Guinea Pigs, Cavy, Cuy

Deep Fried Guinea Pig Dinner

Peruvians eat more than 65 million guinea pigs every year. That should answer any question about edibility.

Sixty-five million guinea pigs (a 2005 figure) is more than two rodents for every every man, woman, and child in that county. Peruvians have been consuming the pseudo-porcines for some four thousands years. The furry piglets… (figlets?) …reportedly provide half of the needed daily protein for Peruvians. Known as Cavy, Cuy and a lot of other native names, they have more protein and less cholesterol than beef, pork, or chicken (21% protein, 8% fat.)  They’re also vegetarians, eat grass and behave much likes cows… except they aren’t milked…  While run-of-the-house Cavy weight one to two pounds specially bred livestock guinea pigs can weight up to seven pounds. And they aren’t pigs, nor are they from Guinea.

Just like Ma used to make

Scientifically they are Cavia porcellus, and are not found in the wild. Cavia (KAY-vee-ah) is Dead Latin for Cabiai which is what the Galibi Indians called them. The Galibi Indans were once native of French Guiana, which is possibly where the Guinea part of the name came from. Porcellus (poor-SELL-us) is Dead Latin for “little pig.” Cavy are somewhat shaped and colored like pigs and have among their various sounds grunts hence porcellus. When all of that is combined and abused into English we get Guinea Pig. They also have a huge number of names mangled in various other languages ranging from Meerschweinchen in German (sea piglet, because they also make grunting noises like a dolphin) Helanzhu (荷蘭豬) in Chinese (which means Holland Pig) to the Spanish conejilo de Indias (little rabbit of the Indies.) Later the ruderal rodents were used for a lot of medical research and lent their common name to anyone who was being used for an experiment.

Guinea pigs on the Barbi

As you may guess I am in contact with a lot survivialists. I have talked with quite a few who have argued earthworms are a good thing to raise for food. I will admit native American ate them, and you can read about that here. And some have argued mushroom raising is the key to survival should society fall apart, or aquaponics. But none have ever mentioned raising guinea pigs yet they are among the most prolific, easiest and least costly of all table meats to raise. They outbreed rabbits and can be raised indoors in suburbia on vegetable table scraps. A concern of 22 breeding guinea pigs (two guys and 20 girls) will meet the protein requirments for a family of four annually producing 160 to 200 guinea pigs a year. That same stock if not eaten immediately can produce 6,000 guinea pigs within two years. Many Peruvians have a home business of raising guinea pigs. However, it must be said they are not neat animals and do require cage policing. One of the odd things about guinea pigs is like humans they cannot make vitamin C and must get enough of it in their diet or get scurvy. Some common plants are toxic to guinea pigs. They include: Parsley, wild mustard, dandelions, blackberries, coriander, and green potato peels. And like humans and monkeys, they can also get poison ivy rashes.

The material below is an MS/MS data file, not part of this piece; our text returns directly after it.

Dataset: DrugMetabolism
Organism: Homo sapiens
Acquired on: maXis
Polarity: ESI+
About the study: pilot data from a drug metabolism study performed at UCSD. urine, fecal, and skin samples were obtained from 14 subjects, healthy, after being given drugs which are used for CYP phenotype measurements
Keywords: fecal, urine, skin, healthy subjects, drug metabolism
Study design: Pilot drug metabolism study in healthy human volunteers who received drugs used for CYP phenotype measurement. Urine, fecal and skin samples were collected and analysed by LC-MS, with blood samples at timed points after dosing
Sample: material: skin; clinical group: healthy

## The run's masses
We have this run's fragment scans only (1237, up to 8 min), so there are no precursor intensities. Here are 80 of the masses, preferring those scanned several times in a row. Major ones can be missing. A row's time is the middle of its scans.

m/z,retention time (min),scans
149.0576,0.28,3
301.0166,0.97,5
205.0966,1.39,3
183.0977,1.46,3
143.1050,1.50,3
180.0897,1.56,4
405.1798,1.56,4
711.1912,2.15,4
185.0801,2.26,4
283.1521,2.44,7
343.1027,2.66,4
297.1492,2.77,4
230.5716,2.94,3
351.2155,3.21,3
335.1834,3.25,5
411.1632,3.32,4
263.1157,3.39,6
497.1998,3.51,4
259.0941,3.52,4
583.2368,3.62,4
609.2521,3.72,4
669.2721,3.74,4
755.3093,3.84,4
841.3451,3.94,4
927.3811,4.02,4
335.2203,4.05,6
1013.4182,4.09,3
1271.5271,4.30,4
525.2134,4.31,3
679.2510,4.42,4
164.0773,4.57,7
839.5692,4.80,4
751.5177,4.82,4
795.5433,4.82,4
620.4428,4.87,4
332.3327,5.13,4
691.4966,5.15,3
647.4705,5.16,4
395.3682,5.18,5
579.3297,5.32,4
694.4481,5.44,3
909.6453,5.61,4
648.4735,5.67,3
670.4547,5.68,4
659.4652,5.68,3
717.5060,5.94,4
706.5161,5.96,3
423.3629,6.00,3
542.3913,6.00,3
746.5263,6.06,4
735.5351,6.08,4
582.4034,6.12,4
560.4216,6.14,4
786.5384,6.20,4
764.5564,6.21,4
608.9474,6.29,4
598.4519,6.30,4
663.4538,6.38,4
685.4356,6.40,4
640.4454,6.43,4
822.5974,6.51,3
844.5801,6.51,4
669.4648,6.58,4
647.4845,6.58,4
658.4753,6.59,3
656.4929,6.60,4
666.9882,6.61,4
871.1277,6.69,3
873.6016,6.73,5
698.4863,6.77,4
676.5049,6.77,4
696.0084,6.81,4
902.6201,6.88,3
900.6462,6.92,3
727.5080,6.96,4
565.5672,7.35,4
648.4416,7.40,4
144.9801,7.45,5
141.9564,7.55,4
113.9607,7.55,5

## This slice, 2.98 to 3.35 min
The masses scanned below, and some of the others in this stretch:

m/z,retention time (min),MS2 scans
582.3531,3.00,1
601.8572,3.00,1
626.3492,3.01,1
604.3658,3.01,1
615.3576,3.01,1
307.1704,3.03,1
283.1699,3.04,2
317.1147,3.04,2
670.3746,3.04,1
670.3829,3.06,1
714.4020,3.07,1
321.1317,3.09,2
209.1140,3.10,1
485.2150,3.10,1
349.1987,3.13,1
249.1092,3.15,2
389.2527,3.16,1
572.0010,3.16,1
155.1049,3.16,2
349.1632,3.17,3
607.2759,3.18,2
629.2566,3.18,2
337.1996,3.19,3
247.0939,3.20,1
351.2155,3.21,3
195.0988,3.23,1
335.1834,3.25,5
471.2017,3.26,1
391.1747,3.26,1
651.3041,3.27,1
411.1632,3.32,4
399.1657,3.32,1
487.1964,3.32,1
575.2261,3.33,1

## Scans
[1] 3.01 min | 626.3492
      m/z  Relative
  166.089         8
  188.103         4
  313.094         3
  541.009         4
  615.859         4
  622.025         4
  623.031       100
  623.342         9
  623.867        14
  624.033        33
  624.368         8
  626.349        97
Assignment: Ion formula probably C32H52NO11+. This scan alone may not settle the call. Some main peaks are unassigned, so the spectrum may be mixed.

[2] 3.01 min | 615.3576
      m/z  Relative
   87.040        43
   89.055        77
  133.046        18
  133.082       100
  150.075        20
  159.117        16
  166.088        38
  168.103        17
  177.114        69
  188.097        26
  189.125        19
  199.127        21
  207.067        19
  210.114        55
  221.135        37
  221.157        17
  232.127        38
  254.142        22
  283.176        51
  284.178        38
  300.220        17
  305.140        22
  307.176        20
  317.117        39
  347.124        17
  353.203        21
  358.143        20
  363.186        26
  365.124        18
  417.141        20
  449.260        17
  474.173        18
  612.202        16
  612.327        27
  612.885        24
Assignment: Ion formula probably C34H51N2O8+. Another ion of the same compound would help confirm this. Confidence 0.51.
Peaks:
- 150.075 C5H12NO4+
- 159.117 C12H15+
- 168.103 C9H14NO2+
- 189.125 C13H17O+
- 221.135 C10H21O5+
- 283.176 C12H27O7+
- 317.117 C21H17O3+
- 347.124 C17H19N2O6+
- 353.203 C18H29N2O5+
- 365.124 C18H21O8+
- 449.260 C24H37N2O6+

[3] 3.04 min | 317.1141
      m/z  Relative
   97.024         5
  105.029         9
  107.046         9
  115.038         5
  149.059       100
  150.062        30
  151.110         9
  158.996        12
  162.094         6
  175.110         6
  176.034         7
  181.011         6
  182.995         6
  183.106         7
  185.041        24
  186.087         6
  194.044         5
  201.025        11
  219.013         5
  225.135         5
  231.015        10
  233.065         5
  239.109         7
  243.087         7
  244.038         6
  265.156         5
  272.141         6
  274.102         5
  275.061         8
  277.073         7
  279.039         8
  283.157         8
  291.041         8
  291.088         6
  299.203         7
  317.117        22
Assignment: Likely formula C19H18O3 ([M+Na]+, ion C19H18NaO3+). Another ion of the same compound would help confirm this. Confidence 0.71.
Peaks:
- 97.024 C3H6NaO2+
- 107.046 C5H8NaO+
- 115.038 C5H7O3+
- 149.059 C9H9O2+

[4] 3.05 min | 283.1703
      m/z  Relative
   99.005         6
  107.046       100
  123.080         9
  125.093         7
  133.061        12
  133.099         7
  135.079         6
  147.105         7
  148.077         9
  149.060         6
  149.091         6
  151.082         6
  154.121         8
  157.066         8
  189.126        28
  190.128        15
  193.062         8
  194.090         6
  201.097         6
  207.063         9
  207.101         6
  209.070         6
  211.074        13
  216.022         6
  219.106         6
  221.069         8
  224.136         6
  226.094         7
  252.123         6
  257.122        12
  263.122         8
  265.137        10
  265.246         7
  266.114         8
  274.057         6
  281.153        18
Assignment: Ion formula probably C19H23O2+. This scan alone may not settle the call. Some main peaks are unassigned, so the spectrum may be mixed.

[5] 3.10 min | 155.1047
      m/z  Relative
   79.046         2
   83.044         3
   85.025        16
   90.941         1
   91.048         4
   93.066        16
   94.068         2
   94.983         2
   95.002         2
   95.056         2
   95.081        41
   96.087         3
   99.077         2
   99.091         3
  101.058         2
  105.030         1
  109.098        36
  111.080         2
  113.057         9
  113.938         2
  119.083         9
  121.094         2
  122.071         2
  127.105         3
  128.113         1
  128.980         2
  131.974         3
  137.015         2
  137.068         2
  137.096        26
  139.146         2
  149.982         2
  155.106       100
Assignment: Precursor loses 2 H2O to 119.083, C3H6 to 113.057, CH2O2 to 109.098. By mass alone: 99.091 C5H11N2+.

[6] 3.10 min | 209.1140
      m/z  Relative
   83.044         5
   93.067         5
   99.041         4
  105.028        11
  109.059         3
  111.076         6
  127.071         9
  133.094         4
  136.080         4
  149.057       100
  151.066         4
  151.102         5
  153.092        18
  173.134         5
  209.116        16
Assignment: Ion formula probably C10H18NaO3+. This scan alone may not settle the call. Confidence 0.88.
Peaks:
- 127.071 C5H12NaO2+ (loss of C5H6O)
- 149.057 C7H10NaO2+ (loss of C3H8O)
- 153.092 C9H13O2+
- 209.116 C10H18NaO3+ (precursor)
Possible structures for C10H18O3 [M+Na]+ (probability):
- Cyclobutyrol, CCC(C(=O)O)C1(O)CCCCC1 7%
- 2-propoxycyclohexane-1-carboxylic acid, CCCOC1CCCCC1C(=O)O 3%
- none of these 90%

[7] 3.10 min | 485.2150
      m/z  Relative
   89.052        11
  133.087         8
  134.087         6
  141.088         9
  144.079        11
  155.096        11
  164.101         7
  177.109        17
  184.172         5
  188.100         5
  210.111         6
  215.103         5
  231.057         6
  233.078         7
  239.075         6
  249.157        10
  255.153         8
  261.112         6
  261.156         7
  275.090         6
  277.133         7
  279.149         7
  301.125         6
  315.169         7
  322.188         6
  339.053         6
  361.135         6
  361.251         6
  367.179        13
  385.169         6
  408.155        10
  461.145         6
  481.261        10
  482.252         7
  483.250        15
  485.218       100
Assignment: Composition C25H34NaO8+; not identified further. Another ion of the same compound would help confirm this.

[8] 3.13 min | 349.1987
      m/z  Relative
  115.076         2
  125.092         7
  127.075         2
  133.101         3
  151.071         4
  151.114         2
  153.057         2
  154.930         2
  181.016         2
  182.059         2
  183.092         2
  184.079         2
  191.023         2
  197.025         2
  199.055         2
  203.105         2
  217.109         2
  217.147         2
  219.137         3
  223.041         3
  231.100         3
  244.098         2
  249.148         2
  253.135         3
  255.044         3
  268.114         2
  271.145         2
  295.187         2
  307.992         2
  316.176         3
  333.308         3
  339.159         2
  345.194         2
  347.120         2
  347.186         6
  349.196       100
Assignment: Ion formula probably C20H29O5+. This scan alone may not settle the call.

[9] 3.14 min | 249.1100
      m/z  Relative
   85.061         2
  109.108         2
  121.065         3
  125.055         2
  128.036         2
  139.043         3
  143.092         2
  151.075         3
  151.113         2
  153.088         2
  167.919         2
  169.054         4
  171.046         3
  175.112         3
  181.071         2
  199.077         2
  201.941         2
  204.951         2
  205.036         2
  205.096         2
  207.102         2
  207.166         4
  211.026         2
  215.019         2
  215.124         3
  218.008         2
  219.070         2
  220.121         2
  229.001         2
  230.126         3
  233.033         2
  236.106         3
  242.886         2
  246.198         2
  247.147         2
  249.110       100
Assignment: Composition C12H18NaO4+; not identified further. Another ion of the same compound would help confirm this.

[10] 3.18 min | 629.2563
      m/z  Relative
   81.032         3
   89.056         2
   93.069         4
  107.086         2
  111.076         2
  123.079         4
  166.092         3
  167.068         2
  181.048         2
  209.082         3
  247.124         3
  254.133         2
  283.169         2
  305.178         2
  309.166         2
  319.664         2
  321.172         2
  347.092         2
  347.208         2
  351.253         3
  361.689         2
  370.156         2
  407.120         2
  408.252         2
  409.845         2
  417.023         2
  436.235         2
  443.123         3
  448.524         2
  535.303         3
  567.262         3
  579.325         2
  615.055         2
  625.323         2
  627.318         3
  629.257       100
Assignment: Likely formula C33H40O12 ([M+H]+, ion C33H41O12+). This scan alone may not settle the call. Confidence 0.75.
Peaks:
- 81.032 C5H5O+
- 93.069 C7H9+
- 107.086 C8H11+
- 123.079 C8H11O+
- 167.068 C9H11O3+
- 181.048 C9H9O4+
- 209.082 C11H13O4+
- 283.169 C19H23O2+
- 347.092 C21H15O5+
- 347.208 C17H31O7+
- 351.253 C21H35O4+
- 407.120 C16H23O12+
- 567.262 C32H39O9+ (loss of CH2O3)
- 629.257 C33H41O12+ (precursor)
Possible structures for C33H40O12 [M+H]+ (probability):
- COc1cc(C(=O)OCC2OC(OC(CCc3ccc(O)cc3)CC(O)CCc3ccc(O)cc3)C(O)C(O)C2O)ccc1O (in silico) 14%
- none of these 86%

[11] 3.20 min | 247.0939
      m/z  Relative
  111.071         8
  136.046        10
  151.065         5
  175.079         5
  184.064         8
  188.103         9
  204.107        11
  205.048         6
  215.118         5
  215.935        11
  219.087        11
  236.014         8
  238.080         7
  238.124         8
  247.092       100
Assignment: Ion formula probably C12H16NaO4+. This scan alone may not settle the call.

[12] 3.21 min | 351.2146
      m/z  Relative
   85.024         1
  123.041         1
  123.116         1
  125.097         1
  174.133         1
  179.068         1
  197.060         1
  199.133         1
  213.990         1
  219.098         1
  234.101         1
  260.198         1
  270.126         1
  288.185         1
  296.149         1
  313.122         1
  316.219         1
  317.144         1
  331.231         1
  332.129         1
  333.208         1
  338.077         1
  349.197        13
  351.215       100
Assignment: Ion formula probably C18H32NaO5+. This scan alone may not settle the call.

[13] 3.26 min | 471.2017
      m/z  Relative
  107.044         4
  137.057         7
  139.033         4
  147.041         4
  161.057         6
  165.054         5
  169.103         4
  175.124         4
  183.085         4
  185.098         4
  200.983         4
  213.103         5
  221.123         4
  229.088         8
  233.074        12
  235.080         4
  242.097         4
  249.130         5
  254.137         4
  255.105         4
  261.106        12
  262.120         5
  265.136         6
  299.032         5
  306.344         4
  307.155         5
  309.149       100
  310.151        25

Part of the world views them as pets

Of course the other culinary issue is they are cute, in a Bambi’s-not-for-dinner sort of way, and are pets. Eating or killing them for food in California is illegal because they are a pet animal. While they are edible in New York State the city of New York made them illegal… too salty? No, they were being served at Euadorian festivals in the city and someone frowned upon food that resemble the city’s infamous wharf rats. I can hear the bureaucratic argument now: Without proper inspection you don’t know whether you’re eating a wholesome guinea pig or a disgusting wharf rat thus…

California law “prohibits any person from possessing, importing into the sate [or exporting from the state] selling, buying, giving away, or accepting any carcass or part of any carcass of any animal traditionally or commonly kept as a pet or companion with the sole intent of using or having another person use any part of the carcass as food.”  The same law also prohibits the killing of pet/companion animals for food. That would cover not only guinea pigs in California but dogs, cats, pot-bellied pigs, horses, pet chickens, iguanas, pigeons and the like…  thought you Californians should know. Oh, and deceased, flash frozen, ready to cook guinea pigs cannot be imported into Canada, as of March 2011. The problem is not the guinea pig per se. Canada does not allow any meat to be imported from Peru as of this writing. You can read about the official Canadian Guinea Pig Swat Team here. On the other hand, raising and dispatching guinea pigs for food for your own personal use is allowed in Australia. Guinea pig meat can also be imported into the United States, where not prohibited.